Besides this Flowering Redcurrant, there were Daffodils and Privet as well as an Apple Tree.

Other domestic residue is plainly unwelcome but, unattended to, slowly sinking into an archaeological stratum. This section of the track is lumpy with old  piles of builders’ rubble, now greened over.

A Green Woodpecker was calling from the tall Railway Poplars and my first Blackcap of the year was singing in a quarry just before Adam’s Farm.

Last year ESCC declared Adam’s Fm ready for disposal.

“L-shaped C16 timber-framed buildings, refaced in the C18 with red brick and grey
headers on ground floor and tile-hung above. Tiled roof. Sash windows with glazing
bars. Modern red brick porch. 2 storeys. 5 windows.”

It currently stands empty, on one estate agent’s website valued at just over half a million. In the garden there’s a fine Walnut (below). Just by the stub of the former viaduct a Little Owl flew across our path.

Once in the main valley we were exposed to the chill wind. On water meadows further down the valley at least 2 pairs of Lapwings were displaying but I would guess the ponds nearer to the road are no longer suitable – too overgrown and hundreds of fence posts to provide watch-points for marauding Crows. Linnets have returned to the scrub, 3 Cetti’s Warblers were singing and up to 3 Buzzards overhead at any one time. What used to be grazed water meadows further up the valley are now badly overgrown with rush, sedge and willow, with no sign of any management. Left like this they will soon be far too costly to recover.

The road construction scars are quickly greening over and the Greenway was being used by walkers, cyclists and equestrians. Traffic noise was loud however. On the western pond beneath Hillcroft Fm, among small numbers of Coot, Gadwall & Tufted Duck, I noticed 3 smaller ducks but the bright sunshine made it hard to make out any plumage details. When his light caught grey flanks on one sleeping bird I was pretty sure they were Garganey – a species I’d not seen here previously – and when it turned to allow the sun to shine on its broad white supercilium my suspicions were confirmed.

54 species altogether, though other observers had also seen Water Pipit, Marsh Harrier & Swallow.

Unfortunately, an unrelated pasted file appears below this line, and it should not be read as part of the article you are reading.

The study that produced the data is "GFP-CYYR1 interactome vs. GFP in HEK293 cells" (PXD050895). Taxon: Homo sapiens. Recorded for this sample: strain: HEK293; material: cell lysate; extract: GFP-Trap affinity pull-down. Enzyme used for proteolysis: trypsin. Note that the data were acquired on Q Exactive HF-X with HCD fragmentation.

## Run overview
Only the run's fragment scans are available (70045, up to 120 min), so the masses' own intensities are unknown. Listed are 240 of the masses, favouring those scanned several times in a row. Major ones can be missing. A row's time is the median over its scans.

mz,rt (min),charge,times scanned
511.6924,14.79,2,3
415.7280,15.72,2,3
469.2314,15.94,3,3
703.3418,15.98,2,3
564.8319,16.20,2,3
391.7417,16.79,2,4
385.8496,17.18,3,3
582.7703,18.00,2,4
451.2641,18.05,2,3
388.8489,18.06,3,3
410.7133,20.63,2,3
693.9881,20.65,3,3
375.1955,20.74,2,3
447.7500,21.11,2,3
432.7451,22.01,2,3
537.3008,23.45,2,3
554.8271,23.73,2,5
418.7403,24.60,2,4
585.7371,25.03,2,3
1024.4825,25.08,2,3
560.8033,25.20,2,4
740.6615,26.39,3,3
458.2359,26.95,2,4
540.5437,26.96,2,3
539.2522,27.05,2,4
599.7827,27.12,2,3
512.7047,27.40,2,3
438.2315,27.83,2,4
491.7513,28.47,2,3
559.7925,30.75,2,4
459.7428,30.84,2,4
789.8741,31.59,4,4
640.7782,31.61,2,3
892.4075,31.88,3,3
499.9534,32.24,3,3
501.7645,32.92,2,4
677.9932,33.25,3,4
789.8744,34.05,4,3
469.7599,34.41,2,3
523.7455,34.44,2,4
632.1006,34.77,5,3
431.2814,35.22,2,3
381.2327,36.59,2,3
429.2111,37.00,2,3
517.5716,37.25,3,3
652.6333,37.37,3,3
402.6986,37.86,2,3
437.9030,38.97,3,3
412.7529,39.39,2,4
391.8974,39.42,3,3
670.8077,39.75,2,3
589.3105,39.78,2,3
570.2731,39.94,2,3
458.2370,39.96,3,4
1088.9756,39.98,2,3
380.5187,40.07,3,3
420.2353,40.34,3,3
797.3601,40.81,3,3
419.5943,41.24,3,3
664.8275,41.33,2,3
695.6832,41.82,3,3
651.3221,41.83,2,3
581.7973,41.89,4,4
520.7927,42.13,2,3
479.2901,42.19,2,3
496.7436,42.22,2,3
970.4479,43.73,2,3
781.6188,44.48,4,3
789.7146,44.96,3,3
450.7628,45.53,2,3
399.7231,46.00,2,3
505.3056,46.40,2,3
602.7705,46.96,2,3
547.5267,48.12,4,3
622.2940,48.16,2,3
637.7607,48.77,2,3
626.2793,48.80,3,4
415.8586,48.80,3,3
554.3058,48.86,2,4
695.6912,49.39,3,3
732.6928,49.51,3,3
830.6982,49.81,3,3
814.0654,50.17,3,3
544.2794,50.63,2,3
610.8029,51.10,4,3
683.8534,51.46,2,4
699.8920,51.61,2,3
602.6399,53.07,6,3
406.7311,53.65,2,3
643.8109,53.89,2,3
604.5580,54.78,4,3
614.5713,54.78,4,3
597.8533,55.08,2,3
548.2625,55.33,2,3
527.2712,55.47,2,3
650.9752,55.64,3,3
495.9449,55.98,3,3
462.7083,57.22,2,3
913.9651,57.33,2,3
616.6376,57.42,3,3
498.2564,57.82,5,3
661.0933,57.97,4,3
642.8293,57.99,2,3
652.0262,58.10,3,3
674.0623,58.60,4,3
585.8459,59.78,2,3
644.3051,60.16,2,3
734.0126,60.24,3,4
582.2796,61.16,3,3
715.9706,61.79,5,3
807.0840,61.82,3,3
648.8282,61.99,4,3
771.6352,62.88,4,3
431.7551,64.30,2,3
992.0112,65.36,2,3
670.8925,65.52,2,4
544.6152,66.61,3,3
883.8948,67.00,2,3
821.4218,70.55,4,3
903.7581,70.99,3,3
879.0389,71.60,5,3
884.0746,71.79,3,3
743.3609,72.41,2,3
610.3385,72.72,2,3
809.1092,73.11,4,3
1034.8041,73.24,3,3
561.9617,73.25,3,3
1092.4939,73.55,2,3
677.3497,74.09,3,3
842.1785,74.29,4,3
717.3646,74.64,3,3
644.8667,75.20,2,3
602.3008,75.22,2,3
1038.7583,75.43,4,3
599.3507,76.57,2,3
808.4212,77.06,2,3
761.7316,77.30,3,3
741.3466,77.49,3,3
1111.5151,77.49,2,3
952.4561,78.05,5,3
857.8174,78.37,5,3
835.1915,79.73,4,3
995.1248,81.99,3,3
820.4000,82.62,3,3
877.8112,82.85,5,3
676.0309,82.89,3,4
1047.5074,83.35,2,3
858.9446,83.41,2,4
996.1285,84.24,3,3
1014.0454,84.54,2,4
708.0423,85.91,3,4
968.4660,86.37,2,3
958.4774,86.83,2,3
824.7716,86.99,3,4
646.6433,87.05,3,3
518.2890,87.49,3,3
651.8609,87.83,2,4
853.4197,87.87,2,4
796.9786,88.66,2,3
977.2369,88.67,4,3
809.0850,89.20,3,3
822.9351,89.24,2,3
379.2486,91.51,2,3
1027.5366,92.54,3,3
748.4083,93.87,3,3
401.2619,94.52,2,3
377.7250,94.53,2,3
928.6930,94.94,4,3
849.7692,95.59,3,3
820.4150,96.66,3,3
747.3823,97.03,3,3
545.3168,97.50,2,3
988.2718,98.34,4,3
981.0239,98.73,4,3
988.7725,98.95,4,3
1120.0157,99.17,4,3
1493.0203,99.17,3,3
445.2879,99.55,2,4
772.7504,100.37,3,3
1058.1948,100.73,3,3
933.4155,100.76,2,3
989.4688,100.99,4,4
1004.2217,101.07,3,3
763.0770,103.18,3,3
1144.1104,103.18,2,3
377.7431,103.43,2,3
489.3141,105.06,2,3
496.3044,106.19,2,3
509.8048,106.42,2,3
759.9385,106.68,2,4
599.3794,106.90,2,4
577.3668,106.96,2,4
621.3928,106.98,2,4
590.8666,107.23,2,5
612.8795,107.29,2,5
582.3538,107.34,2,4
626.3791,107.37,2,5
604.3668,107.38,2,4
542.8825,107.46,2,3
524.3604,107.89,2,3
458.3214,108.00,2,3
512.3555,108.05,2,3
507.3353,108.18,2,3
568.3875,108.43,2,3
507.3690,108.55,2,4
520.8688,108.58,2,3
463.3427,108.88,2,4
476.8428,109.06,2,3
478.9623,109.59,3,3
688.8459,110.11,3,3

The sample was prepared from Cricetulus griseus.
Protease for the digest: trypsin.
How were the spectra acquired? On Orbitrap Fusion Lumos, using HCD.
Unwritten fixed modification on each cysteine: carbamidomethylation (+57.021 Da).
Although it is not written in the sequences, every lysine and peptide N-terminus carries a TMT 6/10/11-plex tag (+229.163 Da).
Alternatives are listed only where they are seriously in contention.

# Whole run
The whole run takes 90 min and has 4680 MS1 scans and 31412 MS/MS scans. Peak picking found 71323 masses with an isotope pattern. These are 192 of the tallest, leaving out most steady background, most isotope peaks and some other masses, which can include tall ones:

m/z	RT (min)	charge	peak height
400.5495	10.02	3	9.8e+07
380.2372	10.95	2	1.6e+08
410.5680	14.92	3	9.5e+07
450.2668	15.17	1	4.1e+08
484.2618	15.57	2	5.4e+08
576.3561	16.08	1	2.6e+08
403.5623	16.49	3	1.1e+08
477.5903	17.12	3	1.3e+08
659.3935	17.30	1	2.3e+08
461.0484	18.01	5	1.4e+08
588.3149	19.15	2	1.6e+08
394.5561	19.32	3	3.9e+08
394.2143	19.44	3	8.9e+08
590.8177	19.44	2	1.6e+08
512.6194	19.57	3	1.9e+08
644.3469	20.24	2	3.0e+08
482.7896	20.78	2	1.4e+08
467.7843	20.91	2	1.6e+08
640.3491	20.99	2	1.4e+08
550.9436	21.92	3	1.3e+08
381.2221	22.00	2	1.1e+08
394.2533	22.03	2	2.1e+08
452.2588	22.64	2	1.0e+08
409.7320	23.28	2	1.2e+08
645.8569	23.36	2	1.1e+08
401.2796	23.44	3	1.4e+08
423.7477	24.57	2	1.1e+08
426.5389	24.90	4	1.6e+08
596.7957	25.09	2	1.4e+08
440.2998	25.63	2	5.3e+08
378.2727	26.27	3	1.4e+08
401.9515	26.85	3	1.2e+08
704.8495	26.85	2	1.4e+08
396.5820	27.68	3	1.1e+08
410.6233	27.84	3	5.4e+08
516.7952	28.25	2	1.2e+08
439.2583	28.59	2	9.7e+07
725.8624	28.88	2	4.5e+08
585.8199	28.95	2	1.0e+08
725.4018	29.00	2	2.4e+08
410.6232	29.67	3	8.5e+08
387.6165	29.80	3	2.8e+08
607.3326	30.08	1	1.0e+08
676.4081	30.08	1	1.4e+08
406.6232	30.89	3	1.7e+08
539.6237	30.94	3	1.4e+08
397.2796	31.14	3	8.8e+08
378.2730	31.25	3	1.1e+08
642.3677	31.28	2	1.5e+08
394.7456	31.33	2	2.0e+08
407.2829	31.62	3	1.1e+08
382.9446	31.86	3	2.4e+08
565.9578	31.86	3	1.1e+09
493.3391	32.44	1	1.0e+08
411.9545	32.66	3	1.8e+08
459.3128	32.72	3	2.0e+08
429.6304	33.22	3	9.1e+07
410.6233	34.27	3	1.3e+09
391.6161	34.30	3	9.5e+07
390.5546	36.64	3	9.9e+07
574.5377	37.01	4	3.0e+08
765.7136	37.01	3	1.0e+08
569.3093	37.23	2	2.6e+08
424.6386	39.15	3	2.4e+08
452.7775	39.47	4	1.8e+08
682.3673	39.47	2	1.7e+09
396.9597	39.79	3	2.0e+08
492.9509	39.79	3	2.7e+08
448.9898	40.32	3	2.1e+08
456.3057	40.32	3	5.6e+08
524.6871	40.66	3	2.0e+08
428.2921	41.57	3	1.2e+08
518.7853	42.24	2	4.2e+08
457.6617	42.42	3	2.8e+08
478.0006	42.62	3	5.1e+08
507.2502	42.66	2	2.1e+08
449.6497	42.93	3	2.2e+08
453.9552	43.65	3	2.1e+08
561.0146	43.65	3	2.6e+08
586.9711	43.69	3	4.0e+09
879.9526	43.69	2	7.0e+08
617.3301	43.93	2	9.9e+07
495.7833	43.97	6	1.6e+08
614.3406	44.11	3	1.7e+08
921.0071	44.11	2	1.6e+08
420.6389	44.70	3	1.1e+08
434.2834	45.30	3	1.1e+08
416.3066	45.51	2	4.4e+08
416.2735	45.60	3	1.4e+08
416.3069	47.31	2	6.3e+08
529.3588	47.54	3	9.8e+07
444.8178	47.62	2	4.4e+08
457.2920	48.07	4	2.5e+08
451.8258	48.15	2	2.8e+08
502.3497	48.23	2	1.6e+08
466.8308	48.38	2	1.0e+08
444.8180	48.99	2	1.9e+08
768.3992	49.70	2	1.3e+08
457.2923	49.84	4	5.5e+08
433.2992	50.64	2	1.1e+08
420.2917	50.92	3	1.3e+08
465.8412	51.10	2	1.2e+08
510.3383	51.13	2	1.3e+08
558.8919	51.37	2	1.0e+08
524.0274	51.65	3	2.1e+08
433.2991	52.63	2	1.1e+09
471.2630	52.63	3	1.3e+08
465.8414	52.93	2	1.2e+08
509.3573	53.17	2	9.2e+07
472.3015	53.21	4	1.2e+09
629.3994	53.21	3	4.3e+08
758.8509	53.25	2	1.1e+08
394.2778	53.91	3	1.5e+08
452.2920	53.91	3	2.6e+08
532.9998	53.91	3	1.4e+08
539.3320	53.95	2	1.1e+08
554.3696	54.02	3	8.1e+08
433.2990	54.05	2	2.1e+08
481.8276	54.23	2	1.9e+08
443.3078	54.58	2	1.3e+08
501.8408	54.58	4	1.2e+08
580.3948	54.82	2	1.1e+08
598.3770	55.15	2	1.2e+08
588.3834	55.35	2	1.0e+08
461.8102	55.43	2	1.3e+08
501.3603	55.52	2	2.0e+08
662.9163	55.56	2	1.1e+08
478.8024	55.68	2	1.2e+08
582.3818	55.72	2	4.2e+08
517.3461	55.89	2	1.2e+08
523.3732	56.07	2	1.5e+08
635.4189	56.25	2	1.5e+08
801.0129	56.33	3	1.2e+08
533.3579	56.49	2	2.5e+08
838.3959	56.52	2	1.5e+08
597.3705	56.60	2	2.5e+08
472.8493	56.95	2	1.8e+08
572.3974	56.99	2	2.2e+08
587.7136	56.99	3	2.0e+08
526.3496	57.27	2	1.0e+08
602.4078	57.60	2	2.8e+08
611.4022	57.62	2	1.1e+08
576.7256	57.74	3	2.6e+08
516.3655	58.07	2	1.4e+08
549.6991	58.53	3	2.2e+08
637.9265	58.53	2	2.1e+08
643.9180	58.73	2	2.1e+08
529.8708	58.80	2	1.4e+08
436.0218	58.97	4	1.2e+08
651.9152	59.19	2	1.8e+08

Nowruz 2017

Posted in Uncategorized with tags on March 22, 2017 by cliffdean

Somewhere new

Posted in Uncategorized with tags , , on March 20, 2017 by cliffdean

I’ve led several bird walks for people from Crowhurst but last week they led me to an area hardly 200m from my usual route but new and unsuspected. In fact, I had heard of Quarry Wood but had lacked the curiosity to find out more. From close to the car park where I’ve often been we took a turning up Sampson’s Lane which I’d also never noticed.

I was struck by the tall hedge-bank to one side, indicating that although it has dwindled away in usage it must have once been a more travelled thoroughfare. Later reference to the 1787 Yeakell & Gardner map showed that this lane was then part of a network serving Green Street and linking to the big north-south routes at Crowhurst Park & Breadsell Lane.

My perception of this part of Crowhurst is distorted by a major earthwork serving something which has come & gone since the Y&G map: the Bexhill Branch Line. Towards the top of the lane we turned right onto the abandoned railway track part of which now forms a local nature reserve, managed and documented by Paul Johnson & Lorna Neville on their excellent website Tales From Quarry Wood.

We were supposed to be looking/listening for birds,and there were plenty of Goldcrests in the ivy and Treecreepers on the old oaks, with regular Mistle Thrushes proclaiming from the treetops, but features of landform and tree use soon predominated. Parts of the track are dry whereas others run through an ill-drained cutting and the whole length is enclosed by tall woodland. Parallel to the regular profile of the railway runs a sinuous old wood-bank topped with gnarled Field Maple, the ditch on the uphill side suggesting that the steep bank below was in the past reserved as a copse. Some trees had plainly once been pollarded yet untended long since while others had been coppiced, but more through casual exploitation than any more coherent woodland practice.

This spectacular group of Scarlet Elf Cup was growing on some felled branches.

Further south we came to the eponymous quarry – of unknown date or purpose it seems – which is backed, just as the track passes through a fine railway bridge beneath Sandrock Hill by the equally eponymous Sandrock, a beautiful north-facing exposure of sandstone beside which grows a varied profusion of ferns.  Look at the website for more information and much better photos than mine.

This area was a clearing in relatively recent times, to judge from the post-colonial presence of hawthorn, blackthorn, elder and birch.

Once through the arch, there were notable differences in the trees, with spindle and Sycamore present but also, more conspicuous since closer, tall lines of Railway Poplar. To remind myself about this widespread and culturally significant hybrid I read the entry in Owen Johnson’s remarkable Sussex Tree Book where I was once more struck by Owen’s fluent, informative style which encourages one to flick through the pages as much for the pleasure of reading as for the search for knowledge.

Shortly before reaching the Link Road the path sweeps down past more quarries – this time overgrown – to the lonely Adam’s Farm, for centuries a busy site on the banks of a lovely valley but now forlorn and uninhabited beside a busy road.